Chapter 1 – Creating Your Own Safety Program

A good safety program starts with a total commitment to safety. Safety requires an investment of time and resources. Owners and managers must make the commitment first, but a successful safety program requires leading employees into feeling ownership of and commitment to the program. Otherwise it’s just more us vs them.

The most important basic elements of a strong safety program are outlined below:


  • Management Leadership. Management, if it wants to achieve an acceptable level of safety, must first make a personal commitment to safety. This commitment is expressed as a management policy statement. Next, management must prepare work rules. Finally, management must actively participate in the safety program and must take the lead in keeping interest alive.
  • Assignment of Authority. Supervisors and foremen provide personal leadership. They can interpret the company’s safety policy and rules and should actively support them. This sets an example for those responsible to them and shows that safety is as important as production, cost, and quality. Establishing a safety committee and involving supervisors and foremen is one method of assigning authority.
  • Developing and Implementing Safety Policies and Work Rules. The safety policy should be brief, to the point, and define management’s philosophy. The work rules should outline specific safety procedures to be followed on the job and types of behavior that are prohibited. Employees should be charged with the responsibility of complying with the safety policy and rules.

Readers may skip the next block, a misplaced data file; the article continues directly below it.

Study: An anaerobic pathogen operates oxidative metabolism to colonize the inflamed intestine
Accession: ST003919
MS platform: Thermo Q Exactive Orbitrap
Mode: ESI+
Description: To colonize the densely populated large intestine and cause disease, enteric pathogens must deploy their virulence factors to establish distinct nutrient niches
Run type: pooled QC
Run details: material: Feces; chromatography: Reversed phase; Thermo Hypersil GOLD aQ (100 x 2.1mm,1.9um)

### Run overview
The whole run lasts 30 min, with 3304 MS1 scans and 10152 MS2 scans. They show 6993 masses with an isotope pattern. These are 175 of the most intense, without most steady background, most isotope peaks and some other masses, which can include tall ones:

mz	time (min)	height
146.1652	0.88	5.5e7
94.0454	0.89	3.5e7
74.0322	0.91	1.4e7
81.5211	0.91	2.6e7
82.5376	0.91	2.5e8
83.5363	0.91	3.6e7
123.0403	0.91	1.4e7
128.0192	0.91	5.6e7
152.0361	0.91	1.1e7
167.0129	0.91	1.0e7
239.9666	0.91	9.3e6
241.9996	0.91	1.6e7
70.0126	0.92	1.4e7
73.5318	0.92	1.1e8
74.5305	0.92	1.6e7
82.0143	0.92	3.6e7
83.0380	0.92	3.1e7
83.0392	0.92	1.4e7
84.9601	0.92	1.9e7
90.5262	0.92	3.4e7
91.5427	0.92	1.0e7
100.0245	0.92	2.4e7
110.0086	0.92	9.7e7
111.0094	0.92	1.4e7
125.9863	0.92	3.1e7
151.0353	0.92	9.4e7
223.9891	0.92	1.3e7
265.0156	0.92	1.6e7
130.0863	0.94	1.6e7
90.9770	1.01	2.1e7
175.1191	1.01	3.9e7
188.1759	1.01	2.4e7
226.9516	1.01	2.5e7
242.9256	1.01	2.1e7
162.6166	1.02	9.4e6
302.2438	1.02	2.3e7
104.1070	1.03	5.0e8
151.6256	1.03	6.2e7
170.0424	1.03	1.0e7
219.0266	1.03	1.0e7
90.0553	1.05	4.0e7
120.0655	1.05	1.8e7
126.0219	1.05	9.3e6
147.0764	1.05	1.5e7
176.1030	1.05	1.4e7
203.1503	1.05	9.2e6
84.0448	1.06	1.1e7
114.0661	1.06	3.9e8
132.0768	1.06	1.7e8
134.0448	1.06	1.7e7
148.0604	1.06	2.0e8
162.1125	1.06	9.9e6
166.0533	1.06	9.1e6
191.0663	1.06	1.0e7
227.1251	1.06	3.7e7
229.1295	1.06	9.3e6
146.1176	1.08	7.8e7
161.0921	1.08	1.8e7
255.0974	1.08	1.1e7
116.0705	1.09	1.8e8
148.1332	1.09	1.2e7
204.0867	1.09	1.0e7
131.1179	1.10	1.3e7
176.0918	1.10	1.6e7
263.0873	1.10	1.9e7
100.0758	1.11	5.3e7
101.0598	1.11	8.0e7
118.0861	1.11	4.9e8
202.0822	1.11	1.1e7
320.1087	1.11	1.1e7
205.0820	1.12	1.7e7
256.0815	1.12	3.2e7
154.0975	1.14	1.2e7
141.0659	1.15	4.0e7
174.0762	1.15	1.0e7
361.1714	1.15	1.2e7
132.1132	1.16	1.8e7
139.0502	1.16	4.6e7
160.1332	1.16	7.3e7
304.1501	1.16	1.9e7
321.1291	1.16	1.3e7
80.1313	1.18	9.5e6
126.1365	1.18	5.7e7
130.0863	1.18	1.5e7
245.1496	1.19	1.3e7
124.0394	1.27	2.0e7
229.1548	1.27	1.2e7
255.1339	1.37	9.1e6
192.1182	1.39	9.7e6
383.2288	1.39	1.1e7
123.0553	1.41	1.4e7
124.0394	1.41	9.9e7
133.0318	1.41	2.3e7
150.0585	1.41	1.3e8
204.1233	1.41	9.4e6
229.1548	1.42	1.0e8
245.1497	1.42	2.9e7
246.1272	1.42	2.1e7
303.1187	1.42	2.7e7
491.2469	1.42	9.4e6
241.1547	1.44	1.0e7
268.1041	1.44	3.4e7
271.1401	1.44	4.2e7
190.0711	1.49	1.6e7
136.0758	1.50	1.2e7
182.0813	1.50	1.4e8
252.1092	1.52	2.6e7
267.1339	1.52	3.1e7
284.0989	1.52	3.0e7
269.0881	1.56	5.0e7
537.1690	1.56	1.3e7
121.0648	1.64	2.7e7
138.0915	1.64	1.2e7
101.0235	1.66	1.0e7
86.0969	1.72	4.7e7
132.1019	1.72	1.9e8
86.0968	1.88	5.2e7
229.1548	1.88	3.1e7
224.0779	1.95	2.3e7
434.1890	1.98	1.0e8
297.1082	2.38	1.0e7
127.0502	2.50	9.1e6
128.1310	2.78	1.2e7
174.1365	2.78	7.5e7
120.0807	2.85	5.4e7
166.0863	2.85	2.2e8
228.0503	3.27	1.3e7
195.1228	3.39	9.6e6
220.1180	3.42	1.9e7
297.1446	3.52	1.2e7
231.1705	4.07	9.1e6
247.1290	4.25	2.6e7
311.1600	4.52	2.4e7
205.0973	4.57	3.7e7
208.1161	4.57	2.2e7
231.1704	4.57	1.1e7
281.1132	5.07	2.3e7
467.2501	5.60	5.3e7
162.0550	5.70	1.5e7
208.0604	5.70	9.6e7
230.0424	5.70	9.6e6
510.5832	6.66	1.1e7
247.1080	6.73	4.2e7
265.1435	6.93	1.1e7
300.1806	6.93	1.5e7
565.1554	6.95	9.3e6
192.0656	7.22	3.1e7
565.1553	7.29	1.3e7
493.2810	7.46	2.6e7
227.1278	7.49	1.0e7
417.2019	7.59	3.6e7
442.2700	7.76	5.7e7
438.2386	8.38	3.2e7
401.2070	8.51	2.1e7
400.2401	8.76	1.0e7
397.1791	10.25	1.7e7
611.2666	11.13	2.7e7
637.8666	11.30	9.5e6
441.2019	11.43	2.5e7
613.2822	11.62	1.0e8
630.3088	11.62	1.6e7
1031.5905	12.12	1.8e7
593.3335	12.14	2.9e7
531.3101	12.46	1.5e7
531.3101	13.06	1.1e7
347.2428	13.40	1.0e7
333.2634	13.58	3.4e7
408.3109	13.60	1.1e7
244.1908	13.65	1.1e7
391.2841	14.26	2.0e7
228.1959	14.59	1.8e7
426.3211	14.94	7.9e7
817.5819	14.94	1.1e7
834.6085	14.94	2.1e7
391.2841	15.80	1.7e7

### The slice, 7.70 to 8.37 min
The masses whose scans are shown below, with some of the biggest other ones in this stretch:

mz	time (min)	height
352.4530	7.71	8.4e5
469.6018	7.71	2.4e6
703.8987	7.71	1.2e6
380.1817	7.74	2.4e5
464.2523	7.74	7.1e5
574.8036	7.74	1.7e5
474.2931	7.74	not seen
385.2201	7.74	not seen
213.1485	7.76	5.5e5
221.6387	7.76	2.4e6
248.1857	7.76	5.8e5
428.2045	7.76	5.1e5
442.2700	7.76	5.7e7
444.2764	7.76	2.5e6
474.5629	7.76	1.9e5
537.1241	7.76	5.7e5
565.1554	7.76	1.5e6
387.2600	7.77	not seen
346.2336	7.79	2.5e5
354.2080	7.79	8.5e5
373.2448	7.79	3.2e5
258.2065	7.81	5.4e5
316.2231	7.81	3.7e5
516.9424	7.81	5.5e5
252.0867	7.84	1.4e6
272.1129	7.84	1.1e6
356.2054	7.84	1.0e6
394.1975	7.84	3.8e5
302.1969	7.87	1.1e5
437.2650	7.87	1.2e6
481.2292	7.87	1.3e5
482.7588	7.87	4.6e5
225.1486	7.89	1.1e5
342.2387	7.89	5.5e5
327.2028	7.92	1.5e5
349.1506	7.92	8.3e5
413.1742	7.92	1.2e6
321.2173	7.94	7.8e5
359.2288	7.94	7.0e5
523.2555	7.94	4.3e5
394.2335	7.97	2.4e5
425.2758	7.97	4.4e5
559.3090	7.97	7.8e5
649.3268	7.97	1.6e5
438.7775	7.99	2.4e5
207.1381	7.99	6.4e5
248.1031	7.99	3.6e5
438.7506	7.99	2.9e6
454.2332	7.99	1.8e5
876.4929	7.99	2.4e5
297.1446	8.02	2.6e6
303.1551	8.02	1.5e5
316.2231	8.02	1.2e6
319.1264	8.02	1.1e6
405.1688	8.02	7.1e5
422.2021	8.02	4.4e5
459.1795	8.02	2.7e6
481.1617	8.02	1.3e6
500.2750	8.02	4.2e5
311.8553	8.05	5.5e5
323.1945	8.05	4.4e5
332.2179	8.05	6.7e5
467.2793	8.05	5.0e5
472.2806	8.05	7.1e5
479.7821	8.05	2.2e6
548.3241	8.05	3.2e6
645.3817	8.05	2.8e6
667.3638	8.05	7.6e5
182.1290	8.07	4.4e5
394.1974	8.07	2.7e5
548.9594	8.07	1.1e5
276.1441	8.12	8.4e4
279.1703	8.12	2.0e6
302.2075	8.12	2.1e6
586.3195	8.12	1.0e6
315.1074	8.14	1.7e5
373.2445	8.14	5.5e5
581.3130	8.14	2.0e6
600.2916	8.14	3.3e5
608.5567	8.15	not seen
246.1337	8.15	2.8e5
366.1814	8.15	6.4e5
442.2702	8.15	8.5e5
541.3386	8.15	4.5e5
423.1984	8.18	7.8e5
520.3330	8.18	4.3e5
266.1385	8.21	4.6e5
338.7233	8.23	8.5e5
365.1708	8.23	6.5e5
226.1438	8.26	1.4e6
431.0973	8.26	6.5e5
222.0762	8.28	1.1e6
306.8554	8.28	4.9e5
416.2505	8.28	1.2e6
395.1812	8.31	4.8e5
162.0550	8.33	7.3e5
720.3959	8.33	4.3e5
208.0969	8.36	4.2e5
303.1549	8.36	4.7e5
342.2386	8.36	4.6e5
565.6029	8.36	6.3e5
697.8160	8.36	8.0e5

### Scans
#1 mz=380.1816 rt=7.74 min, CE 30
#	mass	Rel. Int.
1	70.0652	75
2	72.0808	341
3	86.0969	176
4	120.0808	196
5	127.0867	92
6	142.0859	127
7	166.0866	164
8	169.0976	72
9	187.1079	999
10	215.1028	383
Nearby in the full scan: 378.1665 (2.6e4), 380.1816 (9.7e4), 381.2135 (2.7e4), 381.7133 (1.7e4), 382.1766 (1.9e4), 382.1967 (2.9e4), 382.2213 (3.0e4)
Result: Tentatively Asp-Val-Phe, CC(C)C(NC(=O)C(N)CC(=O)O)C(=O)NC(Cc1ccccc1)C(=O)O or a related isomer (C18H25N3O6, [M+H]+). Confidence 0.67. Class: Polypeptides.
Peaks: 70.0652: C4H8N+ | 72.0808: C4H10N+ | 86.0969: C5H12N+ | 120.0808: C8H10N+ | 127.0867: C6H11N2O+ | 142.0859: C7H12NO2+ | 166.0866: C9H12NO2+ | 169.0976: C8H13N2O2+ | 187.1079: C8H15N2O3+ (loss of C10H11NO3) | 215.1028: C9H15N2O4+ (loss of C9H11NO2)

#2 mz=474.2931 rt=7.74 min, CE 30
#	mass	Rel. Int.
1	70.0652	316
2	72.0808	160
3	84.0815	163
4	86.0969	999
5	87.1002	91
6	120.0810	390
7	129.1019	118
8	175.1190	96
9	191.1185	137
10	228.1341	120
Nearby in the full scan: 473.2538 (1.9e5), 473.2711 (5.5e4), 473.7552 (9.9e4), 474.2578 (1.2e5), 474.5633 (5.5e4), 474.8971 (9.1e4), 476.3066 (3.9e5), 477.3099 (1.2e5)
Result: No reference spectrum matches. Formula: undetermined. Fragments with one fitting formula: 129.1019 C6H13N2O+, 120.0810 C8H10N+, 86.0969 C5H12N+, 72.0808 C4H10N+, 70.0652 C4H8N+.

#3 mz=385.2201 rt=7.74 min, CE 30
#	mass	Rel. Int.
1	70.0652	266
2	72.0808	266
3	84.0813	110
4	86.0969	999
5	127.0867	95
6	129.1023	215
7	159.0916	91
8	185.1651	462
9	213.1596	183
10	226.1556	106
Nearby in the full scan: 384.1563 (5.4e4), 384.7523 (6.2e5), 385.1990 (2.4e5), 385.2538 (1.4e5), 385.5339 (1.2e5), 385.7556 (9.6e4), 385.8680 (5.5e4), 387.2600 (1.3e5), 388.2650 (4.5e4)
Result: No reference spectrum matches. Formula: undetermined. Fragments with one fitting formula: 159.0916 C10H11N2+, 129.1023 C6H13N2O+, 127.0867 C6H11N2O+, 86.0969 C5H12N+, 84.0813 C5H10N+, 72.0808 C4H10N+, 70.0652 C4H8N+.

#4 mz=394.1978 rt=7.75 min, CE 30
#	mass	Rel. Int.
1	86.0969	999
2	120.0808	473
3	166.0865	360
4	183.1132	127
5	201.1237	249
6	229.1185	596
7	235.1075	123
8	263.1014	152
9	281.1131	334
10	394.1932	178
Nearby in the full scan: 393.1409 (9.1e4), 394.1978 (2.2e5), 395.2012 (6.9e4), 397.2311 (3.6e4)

• Employee Orientation and Training. Much of the effort put into a safety program should be directed towards educating workers about safe work practices and procedures. Orientation, the initial training of new employees, is done to familiarize them with the management safety policy and work rules. Additional training, such as specific safety procedures for operating machinery, should be provided to employees as required by their job.
  • Hazard Abatement. Minimizing hazards in the workplace will greatly reduce the number of accidents and increase safety. Timetables for periodic inspections of all equipment and reviews of all work practices should be established and followed. Any unsafe conditions or practices should be documented and corrected as soon as possible. Both managers and employees should be encouraged to report any potential safety hazards. Safety procedures should be developed as new equipment is acquired.
  • Commitment to Injured Workers. Owners and managers should remember that it is the work of their employees that allows them to operate. The needs of their injured workers should be a priority.
  • Injury Statistics and Reports. Records should be kept of the first reports of injury and subsequent investigations. These records are helpful in analyzing accidents and their causes. An analysis can determine preventive measures which will help eliminate the major causes of accidents.

Above all, employees must know that management is serious about safety. Set a good example yourself. Start today by using these ideas and your own to develop a safety program for your operation.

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